Relationships Between the Energetics of Species and Large-Scale Species Richness

  • Donald L. DeAngelis


Although energy is frequently mentioned along with a number of other factors affecting ecological communities, it does not occupy the central position that it does in physics or chemistry. In particular, energy concepts at the ecosystem level seem very weakly connected with energy at the species level and with the dynamics of species populations.

This chapter addresses the general question of how important a role energy plays in current ecological thinking. In particular, recent examination of species richness data on a continental scale indicates strong correlations with available energy. An explanation of these patterns is discussed. First, factors such as spatial heterogeneity and disturbances are important at the local level. Second, increased available energy favors the success of specialized strategies. Third, this explanation can be scaled to larger spatial scales to help explain species richness—energy curves.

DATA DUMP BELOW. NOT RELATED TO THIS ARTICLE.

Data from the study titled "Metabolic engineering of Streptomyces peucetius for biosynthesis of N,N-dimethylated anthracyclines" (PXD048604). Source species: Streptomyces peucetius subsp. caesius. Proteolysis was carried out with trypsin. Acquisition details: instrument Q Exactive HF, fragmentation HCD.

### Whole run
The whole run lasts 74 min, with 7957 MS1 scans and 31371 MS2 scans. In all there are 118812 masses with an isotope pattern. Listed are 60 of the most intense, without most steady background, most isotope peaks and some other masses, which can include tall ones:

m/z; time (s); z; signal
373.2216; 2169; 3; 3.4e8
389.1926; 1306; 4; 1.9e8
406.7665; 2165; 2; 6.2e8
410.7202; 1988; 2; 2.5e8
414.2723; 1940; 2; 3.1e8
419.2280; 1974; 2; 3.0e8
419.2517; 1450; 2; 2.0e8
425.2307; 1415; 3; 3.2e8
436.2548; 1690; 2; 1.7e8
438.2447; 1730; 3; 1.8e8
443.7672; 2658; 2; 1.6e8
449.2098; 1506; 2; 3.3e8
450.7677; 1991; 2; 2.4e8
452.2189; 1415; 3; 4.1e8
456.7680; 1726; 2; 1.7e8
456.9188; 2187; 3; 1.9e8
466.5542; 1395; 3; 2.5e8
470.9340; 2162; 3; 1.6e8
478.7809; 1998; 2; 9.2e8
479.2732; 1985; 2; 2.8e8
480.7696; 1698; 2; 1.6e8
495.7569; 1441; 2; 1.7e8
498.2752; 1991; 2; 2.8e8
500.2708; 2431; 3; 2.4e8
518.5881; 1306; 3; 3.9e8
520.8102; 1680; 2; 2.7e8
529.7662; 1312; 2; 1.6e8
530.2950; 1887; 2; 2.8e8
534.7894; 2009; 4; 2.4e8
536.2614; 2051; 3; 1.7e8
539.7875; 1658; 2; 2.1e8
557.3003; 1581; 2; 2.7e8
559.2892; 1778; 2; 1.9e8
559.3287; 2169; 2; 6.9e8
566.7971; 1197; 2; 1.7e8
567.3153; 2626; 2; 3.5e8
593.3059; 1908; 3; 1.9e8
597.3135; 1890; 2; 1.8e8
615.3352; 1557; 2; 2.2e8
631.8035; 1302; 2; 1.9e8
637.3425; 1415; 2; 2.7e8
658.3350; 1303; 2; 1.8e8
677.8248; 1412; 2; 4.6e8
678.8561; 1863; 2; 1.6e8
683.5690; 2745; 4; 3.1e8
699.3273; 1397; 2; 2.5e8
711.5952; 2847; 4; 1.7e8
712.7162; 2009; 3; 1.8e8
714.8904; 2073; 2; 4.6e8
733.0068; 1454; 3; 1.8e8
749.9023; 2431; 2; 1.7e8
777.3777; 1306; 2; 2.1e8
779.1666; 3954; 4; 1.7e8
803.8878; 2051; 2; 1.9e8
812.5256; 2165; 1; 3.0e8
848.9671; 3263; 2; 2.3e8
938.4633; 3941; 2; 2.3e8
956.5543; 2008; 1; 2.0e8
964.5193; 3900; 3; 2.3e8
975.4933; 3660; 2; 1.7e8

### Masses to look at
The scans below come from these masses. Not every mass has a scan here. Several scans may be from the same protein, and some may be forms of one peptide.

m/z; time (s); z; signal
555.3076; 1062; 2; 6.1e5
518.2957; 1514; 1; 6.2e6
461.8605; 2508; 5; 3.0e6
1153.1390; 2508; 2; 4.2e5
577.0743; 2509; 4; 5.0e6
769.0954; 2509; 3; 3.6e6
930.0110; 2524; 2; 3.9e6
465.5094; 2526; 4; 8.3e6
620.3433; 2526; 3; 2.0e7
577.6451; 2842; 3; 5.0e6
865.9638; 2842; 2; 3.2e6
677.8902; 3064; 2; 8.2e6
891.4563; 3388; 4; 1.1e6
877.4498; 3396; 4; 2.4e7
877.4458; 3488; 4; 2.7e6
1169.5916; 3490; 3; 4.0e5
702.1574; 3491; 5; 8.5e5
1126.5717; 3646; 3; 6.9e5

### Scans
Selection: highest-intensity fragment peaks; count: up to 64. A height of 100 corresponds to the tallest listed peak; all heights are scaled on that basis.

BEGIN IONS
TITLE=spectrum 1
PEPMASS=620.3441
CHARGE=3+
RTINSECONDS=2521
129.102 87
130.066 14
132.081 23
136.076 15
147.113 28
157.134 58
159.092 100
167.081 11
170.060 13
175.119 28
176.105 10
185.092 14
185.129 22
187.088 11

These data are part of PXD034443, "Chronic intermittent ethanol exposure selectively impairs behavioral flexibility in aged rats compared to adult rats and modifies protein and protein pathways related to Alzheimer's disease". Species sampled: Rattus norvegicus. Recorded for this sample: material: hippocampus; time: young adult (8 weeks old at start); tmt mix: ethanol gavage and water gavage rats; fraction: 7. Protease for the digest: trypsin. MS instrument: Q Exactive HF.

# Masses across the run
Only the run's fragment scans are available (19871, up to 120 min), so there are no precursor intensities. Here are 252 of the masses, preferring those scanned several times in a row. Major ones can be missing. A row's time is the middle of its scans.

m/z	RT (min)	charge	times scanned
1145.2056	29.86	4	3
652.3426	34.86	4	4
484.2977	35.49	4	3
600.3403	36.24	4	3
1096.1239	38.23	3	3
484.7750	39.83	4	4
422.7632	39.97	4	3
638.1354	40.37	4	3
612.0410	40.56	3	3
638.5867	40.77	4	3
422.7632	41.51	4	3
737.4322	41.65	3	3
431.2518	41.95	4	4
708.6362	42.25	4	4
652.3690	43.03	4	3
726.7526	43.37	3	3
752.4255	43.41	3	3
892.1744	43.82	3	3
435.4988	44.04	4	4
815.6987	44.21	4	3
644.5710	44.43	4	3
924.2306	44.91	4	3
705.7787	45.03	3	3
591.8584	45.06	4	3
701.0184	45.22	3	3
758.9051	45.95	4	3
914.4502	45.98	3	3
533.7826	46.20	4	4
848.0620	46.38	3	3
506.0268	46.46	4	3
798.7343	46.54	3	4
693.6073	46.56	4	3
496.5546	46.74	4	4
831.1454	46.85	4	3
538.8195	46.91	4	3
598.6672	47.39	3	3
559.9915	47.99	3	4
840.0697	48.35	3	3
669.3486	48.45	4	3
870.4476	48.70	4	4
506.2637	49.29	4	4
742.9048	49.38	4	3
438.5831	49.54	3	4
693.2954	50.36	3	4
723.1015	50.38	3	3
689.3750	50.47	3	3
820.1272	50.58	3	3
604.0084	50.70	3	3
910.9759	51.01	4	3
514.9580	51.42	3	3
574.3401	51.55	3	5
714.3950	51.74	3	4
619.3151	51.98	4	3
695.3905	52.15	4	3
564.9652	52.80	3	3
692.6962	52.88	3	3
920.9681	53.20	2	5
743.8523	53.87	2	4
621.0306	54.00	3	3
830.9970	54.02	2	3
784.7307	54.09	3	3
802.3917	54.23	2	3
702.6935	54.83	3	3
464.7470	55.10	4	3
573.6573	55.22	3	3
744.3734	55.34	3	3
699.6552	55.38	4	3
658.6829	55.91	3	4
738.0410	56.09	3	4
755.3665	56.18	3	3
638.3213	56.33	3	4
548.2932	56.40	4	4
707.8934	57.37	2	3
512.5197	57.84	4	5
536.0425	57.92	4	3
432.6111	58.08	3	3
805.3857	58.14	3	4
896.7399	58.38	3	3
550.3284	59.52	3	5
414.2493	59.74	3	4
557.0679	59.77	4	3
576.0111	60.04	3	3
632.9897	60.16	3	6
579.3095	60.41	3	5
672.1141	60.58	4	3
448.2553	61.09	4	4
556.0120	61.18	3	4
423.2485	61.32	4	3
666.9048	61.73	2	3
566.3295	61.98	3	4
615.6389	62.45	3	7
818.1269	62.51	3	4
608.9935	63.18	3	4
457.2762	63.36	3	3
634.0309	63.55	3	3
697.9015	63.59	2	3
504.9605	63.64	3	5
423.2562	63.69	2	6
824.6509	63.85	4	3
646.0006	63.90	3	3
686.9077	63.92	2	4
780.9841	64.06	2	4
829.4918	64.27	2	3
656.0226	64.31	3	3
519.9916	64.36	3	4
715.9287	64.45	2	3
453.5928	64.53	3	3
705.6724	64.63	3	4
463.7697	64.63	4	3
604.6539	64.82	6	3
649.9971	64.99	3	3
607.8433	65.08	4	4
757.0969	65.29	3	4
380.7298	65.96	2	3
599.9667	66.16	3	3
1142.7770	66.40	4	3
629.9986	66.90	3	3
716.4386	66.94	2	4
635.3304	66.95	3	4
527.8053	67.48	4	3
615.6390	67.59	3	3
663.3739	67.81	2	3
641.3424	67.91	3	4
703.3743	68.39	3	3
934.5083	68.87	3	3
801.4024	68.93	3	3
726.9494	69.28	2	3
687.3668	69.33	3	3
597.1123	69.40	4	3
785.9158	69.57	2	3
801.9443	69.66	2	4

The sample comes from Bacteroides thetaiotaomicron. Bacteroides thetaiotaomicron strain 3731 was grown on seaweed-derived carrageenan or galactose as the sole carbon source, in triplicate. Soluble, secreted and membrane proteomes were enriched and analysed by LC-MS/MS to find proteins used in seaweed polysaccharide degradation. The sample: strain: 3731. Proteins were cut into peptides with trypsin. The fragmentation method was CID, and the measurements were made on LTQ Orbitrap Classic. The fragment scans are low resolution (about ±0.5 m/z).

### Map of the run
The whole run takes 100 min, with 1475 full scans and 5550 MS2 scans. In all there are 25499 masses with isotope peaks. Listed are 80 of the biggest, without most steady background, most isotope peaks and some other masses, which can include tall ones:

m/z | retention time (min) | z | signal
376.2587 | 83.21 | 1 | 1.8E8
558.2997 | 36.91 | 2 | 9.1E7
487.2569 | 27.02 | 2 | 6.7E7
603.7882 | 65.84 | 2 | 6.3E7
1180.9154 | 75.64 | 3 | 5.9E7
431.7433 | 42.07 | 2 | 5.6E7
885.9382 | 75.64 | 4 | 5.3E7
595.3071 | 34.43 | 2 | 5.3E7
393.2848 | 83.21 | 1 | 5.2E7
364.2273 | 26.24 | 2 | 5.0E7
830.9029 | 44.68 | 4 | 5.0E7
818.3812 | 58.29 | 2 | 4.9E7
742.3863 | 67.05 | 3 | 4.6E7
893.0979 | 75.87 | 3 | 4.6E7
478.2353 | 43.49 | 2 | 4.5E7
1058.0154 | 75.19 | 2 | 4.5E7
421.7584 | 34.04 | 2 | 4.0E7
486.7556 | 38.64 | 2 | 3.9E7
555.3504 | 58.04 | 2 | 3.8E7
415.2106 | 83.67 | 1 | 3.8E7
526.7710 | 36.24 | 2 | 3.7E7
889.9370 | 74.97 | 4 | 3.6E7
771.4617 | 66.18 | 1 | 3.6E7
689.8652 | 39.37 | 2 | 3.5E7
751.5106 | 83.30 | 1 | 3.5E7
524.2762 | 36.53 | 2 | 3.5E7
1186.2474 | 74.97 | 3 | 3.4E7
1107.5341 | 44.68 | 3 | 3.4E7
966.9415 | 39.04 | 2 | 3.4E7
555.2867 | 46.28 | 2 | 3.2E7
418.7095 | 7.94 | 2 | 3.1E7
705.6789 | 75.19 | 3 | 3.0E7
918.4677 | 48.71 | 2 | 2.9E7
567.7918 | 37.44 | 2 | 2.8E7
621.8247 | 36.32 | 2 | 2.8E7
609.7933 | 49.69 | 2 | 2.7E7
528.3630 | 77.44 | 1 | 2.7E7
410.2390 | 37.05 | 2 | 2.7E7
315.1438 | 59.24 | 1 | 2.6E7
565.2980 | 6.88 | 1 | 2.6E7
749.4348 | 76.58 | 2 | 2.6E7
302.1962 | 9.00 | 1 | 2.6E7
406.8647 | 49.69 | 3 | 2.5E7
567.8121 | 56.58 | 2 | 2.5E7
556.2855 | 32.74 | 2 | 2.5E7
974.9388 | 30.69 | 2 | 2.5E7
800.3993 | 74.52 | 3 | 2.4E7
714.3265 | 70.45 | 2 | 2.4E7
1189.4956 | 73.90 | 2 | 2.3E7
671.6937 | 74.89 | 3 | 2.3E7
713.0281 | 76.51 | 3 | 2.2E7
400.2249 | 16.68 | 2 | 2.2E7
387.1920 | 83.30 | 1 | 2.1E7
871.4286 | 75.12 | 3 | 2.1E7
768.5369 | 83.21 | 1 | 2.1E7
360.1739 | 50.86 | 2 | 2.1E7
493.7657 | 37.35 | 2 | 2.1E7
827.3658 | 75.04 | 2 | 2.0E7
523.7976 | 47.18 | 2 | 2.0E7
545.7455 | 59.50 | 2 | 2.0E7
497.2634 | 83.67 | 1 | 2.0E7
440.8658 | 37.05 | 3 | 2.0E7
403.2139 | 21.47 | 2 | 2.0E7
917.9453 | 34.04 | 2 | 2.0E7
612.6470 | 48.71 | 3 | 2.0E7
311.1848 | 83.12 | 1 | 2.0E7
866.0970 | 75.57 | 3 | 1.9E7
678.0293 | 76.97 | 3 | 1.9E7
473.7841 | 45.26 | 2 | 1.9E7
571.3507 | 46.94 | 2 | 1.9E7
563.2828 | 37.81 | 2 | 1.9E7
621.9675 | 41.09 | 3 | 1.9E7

Species Richness Large Spatial Scale Disturbance Frequency Trophic Chain Energy Concept 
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Copyright information

© Springer Science+Business Media Dordrecht 1995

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  • Donald L. DeAngelis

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